I Invite you to practice ways to let go of tension, stress, worry, illness, old ways of being, etc. in body and breath which leads to heart and mind. Open up to the Divine by practicing Ishvarapranidhana. 


Scott Moore is a senior teacher of yoga and mindfulness in the US (New York, Salt Lake City, LA) and abroad and the author of Practical Yoga Nidra: The 10-Step Method to Reduce Stress, Improve Sleep, and Restore Your Spirit. When he’s not teaching or conducting retreats, or traveling to teach, he also writes for Conscious Life News, Elephant Journal, Mantra Magazine, Medium, and his own blog at scottmooreyoga.com. Scott also loves to run, play the saxophone, and travel with his wife and son. Check out his yoga retreats and trainings in places like Tuscany, France, and Hong Kong , his online Yoga Nidra Course and his Yoga Teacher Mentor Program. Scott currently lives in Southern France with his wife and son.

I Know The Truth

I try to make meaning of the relatively small time I enjoy walking on top of this earth instead of being buried beneath it. The poet Marina Tsvetayeva speaks to this perfectly when she says in her poem, I Know The Truth:

I know the truth – give up all other truths!

No need for people anywhere on earth to struggle.

Look – it is evening, look, it is nearly night:

what do you speak of, poets, lovers, generals?

The wind is level now, the earth is wet with dew,

the storm of stars in the sky will turn to quiet.

And soon all of us will sleep under the earth, we

who never let each other sleep above it.

When I read the first line “I know the truth – give up all other truths!” my mind snaps to attention. What monumental truth has she discovered and needs to tell me? To me, she’s asking the human race to stop struggling and look at the beauty of the world, the night, and of course the oncoming dusk of our own lives.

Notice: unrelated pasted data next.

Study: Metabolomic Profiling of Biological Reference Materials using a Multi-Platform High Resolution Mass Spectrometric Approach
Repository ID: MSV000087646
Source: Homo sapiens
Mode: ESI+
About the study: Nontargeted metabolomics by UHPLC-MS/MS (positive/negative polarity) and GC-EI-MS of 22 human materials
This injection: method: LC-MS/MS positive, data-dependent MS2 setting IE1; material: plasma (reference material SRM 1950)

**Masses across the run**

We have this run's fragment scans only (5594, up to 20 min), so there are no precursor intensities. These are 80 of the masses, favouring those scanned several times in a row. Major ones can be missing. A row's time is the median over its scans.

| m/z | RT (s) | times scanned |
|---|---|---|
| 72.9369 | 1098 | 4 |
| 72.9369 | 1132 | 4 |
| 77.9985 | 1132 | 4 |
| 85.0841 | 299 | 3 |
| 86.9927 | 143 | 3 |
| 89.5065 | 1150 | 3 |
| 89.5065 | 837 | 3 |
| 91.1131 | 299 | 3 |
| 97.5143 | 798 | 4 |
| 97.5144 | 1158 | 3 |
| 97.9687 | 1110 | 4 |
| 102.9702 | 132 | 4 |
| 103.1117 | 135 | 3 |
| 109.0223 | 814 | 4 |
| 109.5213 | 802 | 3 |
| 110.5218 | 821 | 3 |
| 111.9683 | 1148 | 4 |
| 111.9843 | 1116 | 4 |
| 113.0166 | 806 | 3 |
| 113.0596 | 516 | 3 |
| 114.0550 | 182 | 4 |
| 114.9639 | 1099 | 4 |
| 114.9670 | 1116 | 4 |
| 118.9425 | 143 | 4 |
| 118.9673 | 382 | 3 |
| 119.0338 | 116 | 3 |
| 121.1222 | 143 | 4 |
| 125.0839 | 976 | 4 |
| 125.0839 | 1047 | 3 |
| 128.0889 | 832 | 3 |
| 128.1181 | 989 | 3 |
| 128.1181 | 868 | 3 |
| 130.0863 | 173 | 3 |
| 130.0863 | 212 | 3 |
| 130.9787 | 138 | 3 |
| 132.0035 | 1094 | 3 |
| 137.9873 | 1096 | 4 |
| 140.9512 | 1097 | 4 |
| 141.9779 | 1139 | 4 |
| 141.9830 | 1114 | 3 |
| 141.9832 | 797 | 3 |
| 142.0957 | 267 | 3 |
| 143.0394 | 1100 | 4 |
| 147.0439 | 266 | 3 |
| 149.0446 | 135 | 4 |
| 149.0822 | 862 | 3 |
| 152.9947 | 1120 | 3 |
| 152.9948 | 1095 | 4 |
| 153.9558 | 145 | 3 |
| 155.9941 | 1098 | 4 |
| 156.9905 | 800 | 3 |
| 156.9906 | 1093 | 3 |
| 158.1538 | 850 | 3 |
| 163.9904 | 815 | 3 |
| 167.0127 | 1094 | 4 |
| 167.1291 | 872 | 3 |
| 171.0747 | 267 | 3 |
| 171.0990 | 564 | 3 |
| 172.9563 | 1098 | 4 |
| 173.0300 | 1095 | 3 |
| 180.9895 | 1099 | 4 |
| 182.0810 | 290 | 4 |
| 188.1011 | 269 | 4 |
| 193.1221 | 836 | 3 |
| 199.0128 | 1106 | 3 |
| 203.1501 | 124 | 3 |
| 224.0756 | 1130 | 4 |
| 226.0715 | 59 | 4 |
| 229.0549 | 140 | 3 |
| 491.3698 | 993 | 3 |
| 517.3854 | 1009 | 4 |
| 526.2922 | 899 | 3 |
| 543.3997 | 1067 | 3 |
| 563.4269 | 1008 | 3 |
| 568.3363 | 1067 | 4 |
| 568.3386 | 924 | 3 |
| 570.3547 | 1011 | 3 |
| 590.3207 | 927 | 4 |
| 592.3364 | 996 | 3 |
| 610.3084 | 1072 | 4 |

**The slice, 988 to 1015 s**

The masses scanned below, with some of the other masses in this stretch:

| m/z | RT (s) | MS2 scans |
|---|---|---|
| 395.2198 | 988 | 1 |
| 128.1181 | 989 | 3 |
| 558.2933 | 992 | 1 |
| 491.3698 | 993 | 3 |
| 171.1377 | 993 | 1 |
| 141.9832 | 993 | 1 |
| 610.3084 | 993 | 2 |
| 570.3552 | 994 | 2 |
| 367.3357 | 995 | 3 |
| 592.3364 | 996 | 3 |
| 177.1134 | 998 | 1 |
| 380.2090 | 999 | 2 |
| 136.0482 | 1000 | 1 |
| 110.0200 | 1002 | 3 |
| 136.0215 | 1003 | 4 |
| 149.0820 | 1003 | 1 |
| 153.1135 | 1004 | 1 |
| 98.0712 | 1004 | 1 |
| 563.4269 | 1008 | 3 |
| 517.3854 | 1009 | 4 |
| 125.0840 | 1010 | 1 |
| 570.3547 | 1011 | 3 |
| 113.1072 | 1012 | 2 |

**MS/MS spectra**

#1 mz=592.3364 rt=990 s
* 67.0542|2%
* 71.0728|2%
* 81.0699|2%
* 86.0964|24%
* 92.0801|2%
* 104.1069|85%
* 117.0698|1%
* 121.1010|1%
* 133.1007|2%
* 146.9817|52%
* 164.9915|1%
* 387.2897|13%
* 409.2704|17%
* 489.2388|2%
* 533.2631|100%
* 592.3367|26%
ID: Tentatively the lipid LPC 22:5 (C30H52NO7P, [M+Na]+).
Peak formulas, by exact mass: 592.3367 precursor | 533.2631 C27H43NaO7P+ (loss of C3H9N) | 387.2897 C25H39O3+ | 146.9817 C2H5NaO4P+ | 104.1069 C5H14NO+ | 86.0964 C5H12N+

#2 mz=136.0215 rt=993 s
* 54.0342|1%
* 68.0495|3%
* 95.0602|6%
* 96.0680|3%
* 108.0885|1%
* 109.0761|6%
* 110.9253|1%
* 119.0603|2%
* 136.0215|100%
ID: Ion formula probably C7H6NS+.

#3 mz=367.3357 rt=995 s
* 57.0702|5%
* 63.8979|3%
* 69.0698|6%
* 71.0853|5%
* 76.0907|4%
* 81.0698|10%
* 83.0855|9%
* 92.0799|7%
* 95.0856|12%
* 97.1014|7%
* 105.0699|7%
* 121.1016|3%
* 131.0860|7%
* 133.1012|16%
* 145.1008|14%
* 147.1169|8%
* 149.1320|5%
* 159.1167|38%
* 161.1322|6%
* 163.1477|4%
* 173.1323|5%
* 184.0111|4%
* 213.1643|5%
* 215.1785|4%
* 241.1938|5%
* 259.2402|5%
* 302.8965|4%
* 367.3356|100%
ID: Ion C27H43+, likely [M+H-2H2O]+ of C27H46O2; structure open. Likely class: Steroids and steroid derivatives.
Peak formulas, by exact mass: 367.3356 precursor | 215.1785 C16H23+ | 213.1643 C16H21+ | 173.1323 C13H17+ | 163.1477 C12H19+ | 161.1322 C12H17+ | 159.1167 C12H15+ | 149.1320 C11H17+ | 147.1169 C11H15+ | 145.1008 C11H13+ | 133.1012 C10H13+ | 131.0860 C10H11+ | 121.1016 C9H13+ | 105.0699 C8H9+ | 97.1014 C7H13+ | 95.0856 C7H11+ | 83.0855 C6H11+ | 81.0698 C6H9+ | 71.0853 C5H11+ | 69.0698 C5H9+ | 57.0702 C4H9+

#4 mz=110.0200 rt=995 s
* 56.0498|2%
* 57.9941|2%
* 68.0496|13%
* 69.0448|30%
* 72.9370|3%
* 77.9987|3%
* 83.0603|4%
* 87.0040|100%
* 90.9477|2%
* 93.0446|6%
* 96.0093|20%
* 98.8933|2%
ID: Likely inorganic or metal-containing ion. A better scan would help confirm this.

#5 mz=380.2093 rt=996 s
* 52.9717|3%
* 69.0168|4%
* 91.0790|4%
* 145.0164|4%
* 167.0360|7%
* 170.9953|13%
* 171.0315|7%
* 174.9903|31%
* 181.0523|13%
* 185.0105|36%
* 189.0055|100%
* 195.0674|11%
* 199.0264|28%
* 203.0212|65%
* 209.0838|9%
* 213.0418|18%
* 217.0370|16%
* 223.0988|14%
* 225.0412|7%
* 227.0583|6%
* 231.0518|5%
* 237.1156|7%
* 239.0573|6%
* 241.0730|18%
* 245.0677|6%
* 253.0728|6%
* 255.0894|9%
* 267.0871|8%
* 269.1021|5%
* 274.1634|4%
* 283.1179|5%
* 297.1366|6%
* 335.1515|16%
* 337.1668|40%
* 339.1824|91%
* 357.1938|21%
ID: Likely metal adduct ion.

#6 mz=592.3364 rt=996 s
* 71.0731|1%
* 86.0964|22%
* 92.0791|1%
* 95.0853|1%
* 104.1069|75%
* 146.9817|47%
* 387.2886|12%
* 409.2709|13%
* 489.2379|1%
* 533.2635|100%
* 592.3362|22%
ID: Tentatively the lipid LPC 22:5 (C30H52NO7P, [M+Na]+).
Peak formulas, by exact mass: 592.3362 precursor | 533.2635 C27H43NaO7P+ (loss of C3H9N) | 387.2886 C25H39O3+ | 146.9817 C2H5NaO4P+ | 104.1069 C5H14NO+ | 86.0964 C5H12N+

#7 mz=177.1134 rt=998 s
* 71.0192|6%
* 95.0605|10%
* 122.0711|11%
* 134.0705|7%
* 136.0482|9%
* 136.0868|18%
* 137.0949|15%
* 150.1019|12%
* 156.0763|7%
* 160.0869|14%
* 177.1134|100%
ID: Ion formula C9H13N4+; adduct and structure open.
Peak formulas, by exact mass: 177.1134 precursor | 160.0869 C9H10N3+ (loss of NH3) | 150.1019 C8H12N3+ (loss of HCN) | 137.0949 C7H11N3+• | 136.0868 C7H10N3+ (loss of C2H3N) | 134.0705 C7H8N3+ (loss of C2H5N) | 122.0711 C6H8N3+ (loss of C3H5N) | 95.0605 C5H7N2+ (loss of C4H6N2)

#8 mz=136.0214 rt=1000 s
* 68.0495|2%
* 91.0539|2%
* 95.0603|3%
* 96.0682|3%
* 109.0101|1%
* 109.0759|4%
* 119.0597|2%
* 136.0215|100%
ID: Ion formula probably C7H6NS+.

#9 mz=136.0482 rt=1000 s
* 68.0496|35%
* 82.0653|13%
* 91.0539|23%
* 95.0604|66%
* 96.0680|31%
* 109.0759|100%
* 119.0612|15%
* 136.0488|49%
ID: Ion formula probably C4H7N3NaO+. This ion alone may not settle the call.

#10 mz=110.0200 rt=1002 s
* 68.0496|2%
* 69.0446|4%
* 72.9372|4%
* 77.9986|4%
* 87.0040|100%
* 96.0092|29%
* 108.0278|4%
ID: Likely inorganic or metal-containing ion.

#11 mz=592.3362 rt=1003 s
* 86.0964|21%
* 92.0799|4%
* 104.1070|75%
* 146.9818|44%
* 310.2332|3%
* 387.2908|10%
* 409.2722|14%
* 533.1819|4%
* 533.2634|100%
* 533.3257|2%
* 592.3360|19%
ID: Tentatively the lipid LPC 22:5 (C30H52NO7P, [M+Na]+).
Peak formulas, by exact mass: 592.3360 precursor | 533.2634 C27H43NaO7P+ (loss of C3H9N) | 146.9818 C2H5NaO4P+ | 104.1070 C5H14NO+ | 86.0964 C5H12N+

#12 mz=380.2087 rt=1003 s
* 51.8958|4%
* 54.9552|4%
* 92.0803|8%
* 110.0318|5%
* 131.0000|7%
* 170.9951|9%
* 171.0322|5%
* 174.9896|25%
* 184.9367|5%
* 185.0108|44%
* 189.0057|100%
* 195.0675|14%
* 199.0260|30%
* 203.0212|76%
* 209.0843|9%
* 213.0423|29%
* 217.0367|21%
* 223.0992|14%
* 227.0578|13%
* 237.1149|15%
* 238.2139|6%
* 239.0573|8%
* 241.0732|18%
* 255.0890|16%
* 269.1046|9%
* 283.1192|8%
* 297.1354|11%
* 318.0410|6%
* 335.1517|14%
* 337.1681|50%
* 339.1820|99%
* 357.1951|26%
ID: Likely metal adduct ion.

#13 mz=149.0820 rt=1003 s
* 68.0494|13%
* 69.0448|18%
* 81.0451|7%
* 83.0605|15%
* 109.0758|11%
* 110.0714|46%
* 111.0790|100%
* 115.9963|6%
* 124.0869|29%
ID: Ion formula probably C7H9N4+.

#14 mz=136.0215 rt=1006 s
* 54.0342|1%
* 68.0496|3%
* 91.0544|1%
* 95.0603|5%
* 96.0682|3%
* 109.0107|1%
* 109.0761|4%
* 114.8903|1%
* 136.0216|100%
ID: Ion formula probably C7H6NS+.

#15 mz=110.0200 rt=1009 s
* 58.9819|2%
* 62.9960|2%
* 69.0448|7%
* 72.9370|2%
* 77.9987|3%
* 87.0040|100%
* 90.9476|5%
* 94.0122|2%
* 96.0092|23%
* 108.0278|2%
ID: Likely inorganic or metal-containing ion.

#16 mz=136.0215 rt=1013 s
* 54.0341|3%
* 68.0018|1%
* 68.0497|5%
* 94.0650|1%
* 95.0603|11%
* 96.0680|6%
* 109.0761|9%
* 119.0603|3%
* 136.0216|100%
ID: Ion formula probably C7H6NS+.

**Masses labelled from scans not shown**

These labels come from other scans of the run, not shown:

She says, take a look at the world around us and see how we are all part of the big picture. Written in a time in Soviet history when poets were persecuted and killed, Maria Tsvetayeva includes the generals, the very people who sought to eliminate poets, “what do you speak of, poets, lovers, generals?” and by so doing, speaks to the bigger truth, even beyond the threat of her own death, that we are all human beings, subject to the same fate, “And soon all of us will sleep under the earth . . . .” By pointing to the fact that, “all of us will sleep under the earth, we/ who never let each other sleep above it”, she uses her voice as a poet, an oracle, to illuminate the futility of struggling with each other when we will all eventually experience the same fate.

This is not a message of doom and gloom. It’s a wake-up call to practice being in the here and now and to look beyond dogma and idealism and search for the divine humanity everyone including “lovers, poets, generals.” I’m sure all of us fit into one if not all three of those categories. What does it mean to be human and how do we truly appreciate another day in the sun?

From Sun salutations to corpse pose, in yoga we get to practice being human. We practice the vicissitudes of living, the ups and downs, the tension release, the struggles and joys. Perhaps mostly we practice paying attention before the sun has set and it is too late.

And by practicing, my hope is that we find something within us, something deep down that we can call real, something that we find to be fundamentally beautiful and good. Truly this is what Namaste means, to honor the same goodness within all of us. Finding this goodness within, even to a small degree, may we look around and find the same quality in everything else, particularly those people around us, family, loved ones, strangers.

May we, through practicing yoga and therefore better understanding ourselves, see the beauty, majesty and miracle of everything. Perhaps this is what it means to truly see.

Scott Moore is a senior teacher of yoga and mindfulness in New York City and when he’s not teaching or conducting retreats, he writes for Conscious Life News, Elephant Journal, Mantra Magazine, and his own blog at scottmooreyoga.com. Scott also loves to trail run, play the saxophone, and travel with his wife and son.